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osListSortInPlace(list src, integer stride, integer ascending)
Identical to llListSort but does the sort on the original list, so using less memory.
  • src: the list to sort
  • stride: the list stride.
  • ascending: it it is 1 or TRUE, sort in ascending order. If it is any other value, sort in descendent order.

- Does nothing if the list length is not a multiple of stride.
- The sort considers the elements that are at indexes that are multiple of stride. The other elements between those multiples are just copied around.
i.e. if the element at [n * stride] is moved to [m * stride], elements [n * stride + i] are moved to [m * stride + i] for i = 1 to stride -1 (n, m and i integers).
- if there are different object types (ie some are integer, others string, etc) at the consider indexes [n * stride], each type is considered as a sub list and each sub list is sorted.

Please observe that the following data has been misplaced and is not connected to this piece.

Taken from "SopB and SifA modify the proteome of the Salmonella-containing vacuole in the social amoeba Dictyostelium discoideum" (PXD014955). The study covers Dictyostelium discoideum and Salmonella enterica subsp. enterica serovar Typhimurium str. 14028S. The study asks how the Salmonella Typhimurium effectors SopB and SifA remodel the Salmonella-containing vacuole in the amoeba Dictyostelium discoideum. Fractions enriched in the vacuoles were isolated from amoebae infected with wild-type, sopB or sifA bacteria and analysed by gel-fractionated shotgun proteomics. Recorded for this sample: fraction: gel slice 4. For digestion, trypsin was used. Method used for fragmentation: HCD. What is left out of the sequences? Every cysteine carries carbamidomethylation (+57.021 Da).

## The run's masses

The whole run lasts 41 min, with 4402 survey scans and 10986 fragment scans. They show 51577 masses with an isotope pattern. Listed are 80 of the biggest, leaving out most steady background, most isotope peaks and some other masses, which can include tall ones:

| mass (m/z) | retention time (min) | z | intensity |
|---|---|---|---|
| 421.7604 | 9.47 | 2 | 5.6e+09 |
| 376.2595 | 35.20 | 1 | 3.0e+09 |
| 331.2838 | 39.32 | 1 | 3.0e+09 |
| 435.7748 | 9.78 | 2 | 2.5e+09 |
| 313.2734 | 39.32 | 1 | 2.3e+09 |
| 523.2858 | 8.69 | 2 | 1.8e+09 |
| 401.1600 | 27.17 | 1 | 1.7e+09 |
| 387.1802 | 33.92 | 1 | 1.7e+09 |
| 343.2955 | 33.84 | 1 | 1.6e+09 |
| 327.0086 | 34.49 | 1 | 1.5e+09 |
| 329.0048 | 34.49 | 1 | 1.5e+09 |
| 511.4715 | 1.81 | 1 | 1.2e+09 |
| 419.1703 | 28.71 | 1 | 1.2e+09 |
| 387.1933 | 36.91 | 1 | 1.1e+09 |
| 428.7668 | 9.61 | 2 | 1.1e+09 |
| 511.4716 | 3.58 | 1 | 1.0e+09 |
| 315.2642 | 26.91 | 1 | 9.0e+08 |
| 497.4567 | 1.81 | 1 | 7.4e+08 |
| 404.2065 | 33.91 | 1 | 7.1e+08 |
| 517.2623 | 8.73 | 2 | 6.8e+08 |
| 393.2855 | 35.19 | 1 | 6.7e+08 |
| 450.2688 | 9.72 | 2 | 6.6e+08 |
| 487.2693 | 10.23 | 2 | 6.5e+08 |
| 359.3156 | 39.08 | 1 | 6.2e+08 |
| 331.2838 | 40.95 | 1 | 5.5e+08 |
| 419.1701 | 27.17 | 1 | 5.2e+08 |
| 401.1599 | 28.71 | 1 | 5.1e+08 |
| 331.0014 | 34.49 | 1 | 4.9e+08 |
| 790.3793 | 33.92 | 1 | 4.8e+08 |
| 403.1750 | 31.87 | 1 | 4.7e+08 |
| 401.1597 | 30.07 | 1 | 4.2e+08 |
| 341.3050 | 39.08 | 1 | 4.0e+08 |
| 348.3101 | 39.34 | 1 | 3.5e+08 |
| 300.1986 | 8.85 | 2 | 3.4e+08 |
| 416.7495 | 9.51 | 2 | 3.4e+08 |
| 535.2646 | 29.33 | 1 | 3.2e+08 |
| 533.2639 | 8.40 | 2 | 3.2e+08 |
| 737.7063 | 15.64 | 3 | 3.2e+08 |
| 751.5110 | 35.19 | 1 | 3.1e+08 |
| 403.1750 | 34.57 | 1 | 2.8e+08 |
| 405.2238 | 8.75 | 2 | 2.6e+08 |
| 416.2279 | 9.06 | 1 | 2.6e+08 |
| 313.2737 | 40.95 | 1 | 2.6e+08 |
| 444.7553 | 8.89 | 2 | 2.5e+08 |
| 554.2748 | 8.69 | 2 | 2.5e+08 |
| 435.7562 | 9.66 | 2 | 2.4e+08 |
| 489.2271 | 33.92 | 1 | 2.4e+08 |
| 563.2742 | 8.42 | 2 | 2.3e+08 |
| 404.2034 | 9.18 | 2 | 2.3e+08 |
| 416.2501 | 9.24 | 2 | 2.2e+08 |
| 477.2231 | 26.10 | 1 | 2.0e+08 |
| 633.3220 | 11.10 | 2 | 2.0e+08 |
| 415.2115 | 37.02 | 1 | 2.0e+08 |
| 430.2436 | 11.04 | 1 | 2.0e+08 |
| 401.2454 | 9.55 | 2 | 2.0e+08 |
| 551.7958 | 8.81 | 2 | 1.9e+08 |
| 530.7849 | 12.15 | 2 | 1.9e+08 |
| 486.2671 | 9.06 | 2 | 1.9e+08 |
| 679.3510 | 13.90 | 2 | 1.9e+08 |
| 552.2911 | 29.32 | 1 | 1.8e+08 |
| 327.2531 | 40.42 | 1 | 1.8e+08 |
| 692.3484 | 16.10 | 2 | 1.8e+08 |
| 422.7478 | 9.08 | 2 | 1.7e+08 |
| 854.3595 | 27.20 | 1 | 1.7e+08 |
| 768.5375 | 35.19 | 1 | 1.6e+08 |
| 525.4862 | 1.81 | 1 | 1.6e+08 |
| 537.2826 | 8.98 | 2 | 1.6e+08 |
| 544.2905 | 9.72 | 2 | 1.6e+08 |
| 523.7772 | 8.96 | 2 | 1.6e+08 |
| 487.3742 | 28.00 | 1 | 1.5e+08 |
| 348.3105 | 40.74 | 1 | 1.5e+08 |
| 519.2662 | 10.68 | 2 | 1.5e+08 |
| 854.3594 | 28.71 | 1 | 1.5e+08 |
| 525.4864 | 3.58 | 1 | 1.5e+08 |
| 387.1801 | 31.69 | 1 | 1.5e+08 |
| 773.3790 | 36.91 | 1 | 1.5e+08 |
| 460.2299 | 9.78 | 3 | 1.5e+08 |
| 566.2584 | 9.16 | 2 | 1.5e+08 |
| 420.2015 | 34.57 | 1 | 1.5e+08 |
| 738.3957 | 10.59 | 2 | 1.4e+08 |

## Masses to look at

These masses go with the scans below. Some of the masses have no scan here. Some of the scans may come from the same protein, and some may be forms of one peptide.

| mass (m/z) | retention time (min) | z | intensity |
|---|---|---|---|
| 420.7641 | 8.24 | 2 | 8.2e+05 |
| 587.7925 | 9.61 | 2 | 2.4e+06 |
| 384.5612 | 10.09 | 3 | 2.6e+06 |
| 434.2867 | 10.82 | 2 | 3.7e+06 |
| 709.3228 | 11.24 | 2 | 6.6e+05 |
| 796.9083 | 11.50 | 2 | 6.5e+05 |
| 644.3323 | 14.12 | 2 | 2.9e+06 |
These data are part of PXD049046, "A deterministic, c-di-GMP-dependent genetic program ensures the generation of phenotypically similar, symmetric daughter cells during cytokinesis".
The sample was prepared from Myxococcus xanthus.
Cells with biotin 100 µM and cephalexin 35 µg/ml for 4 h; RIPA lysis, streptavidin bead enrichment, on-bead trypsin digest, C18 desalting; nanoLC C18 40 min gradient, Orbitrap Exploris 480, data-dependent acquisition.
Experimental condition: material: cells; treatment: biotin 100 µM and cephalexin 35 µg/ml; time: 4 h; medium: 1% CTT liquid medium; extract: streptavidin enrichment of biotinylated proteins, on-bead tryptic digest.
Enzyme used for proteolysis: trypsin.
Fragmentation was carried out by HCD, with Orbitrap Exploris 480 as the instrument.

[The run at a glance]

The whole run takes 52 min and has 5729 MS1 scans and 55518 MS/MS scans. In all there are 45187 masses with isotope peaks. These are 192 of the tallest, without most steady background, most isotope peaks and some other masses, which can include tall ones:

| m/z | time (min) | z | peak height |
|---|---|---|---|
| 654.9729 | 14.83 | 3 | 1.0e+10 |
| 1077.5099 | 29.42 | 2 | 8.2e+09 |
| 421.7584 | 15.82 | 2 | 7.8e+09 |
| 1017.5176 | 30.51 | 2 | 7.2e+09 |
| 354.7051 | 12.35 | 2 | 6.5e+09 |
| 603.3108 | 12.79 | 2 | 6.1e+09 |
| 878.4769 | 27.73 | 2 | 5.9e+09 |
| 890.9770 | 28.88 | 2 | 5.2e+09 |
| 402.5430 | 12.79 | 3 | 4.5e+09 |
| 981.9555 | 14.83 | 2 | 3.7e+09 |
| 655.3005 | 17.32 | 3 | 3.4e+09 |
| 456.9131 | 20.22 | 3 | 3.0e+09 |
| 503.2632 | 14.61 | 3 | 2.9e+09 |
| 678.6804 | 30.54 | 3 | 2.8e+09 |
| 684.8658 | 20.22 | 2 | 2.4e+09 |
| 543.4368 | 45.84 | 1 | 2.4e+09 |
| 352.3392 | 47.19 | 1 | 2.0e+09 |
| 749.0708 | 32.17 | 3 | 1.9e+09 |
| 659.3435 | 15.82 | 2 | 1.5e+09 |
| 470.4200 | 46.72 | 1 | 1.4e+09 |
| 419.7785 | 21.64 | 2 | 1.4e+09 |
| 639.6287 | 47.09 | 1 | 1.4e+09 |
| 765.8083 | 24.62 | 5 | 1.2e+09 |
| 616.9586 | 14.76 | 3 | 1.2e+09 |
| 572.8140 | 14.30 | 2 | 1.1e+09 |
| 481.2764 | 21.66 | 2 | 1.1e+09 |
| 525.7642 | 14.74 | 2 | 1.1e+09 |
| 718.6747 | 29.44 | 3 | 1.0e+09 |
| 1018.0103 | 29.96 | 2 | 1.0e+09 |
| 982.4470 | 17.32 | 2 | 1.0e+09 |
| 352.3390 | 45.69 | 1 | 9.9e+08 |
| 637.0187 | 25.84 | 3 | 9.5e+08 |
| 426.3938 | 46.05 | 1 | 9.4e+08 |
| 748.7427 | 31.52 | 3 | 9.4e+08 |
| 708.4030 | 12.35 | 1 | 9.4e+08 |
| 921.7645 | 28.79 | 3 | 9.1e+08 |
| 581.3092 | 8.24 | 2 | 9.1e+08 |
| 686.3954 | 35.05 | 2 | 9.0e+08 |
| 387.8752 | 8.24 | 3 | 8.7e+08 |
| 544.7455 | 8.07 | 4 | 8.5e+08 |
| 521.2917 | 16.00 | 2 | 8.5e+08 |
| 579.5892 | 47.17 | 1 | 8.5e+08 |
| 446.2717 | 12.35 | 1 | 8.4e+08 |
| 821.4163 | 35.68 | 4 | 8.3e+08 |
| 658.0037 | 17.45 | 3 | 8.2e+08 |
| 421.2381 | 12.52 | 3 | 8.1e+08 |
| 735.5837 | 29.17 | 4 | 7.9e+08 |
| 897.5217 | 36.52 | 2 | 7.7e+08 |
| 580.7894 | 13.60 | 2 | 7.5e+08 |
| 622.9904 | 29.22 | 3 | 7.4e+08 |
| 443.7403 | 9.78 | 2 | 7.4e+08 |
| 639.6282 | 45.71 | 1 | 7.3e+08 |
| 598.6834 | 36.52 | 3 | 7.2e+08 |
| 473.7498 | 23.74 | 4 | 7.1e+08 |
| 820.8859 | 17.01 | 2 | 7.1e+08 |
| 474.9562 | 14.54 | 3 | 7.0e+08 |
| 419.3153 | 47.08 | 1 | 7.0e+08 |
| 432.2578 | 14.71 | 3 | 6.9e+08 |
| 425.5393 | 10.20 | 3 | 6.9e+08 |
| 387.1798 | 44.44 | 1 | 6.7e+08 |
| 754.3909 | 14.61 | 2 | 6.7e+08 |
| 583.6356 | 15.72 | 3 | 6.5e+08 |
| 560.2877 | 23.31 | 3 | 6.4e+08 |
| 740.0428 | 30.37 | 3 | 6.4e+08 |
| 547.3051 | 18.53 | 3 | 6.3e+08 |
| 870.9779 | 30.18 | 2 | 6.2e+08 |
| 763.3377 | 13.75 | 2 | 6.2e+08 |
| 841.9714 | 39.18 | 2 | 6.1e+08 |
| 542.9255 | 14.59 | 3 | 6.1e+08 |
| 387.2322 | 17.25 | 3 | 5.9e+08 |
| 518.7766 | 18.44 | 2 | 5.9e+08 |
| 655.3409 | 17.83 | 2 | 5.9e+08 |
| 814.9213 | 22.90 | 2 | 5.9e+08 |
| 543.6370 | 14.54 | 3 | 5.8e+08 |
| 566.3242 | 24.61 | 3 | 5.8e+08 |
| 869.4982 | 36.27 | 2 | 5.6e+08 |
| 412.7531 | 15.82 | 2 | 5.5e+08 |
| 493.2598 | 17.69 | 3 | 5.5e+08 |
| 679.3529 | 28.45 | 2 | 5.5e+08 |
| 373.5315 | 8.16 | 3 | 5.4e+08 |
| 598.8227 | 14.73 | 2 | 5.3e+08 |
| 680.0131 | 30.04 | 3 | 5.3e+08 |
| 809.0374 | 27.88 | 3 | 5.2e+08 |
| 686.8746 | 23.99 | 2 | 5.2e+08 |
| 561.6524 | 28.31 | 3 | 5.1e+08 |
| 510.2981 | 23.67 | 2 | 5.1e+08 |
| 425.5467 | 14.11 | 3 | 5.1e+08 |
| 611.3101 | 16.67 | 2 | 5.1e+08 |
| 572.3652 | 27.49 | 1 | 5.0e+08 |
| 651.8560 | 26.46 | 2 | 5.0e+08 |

[1,"D",-4,"A","B"] will be [-4,"A",1,"B","D"], in ascending sort and stride 1.
- Lists with stride 1 and elements all of same type are a lot faster to sort than others, because in that case faster algorithms can be used.

Threat Level This function does not do a threat level check
Permissions Use of this function is always allowed by default
Extra Delay 0 seconds
        llSay(0, "osListSortInPlace example");
        list src = [1,"D",-4,"A","B"];
        llSay(0, "original list: " + llDumpList2String(src,","));
        osListSortInPlace(src, 1, TRUE);
        llSay(0, "sorted in ascending order with stride 1: " + llDumpList2String(src,","));
        src = [1,"D",-4,"A",0,"B"];
        llSay(0, "original list: " + llDumpList2String(src,","));
        osListSortInPlace(src, 2, 1);
        llSay(0, "sorted in ascending order with stride 2: " + llDumpList2String(src,","));
This function was added in 0.9.2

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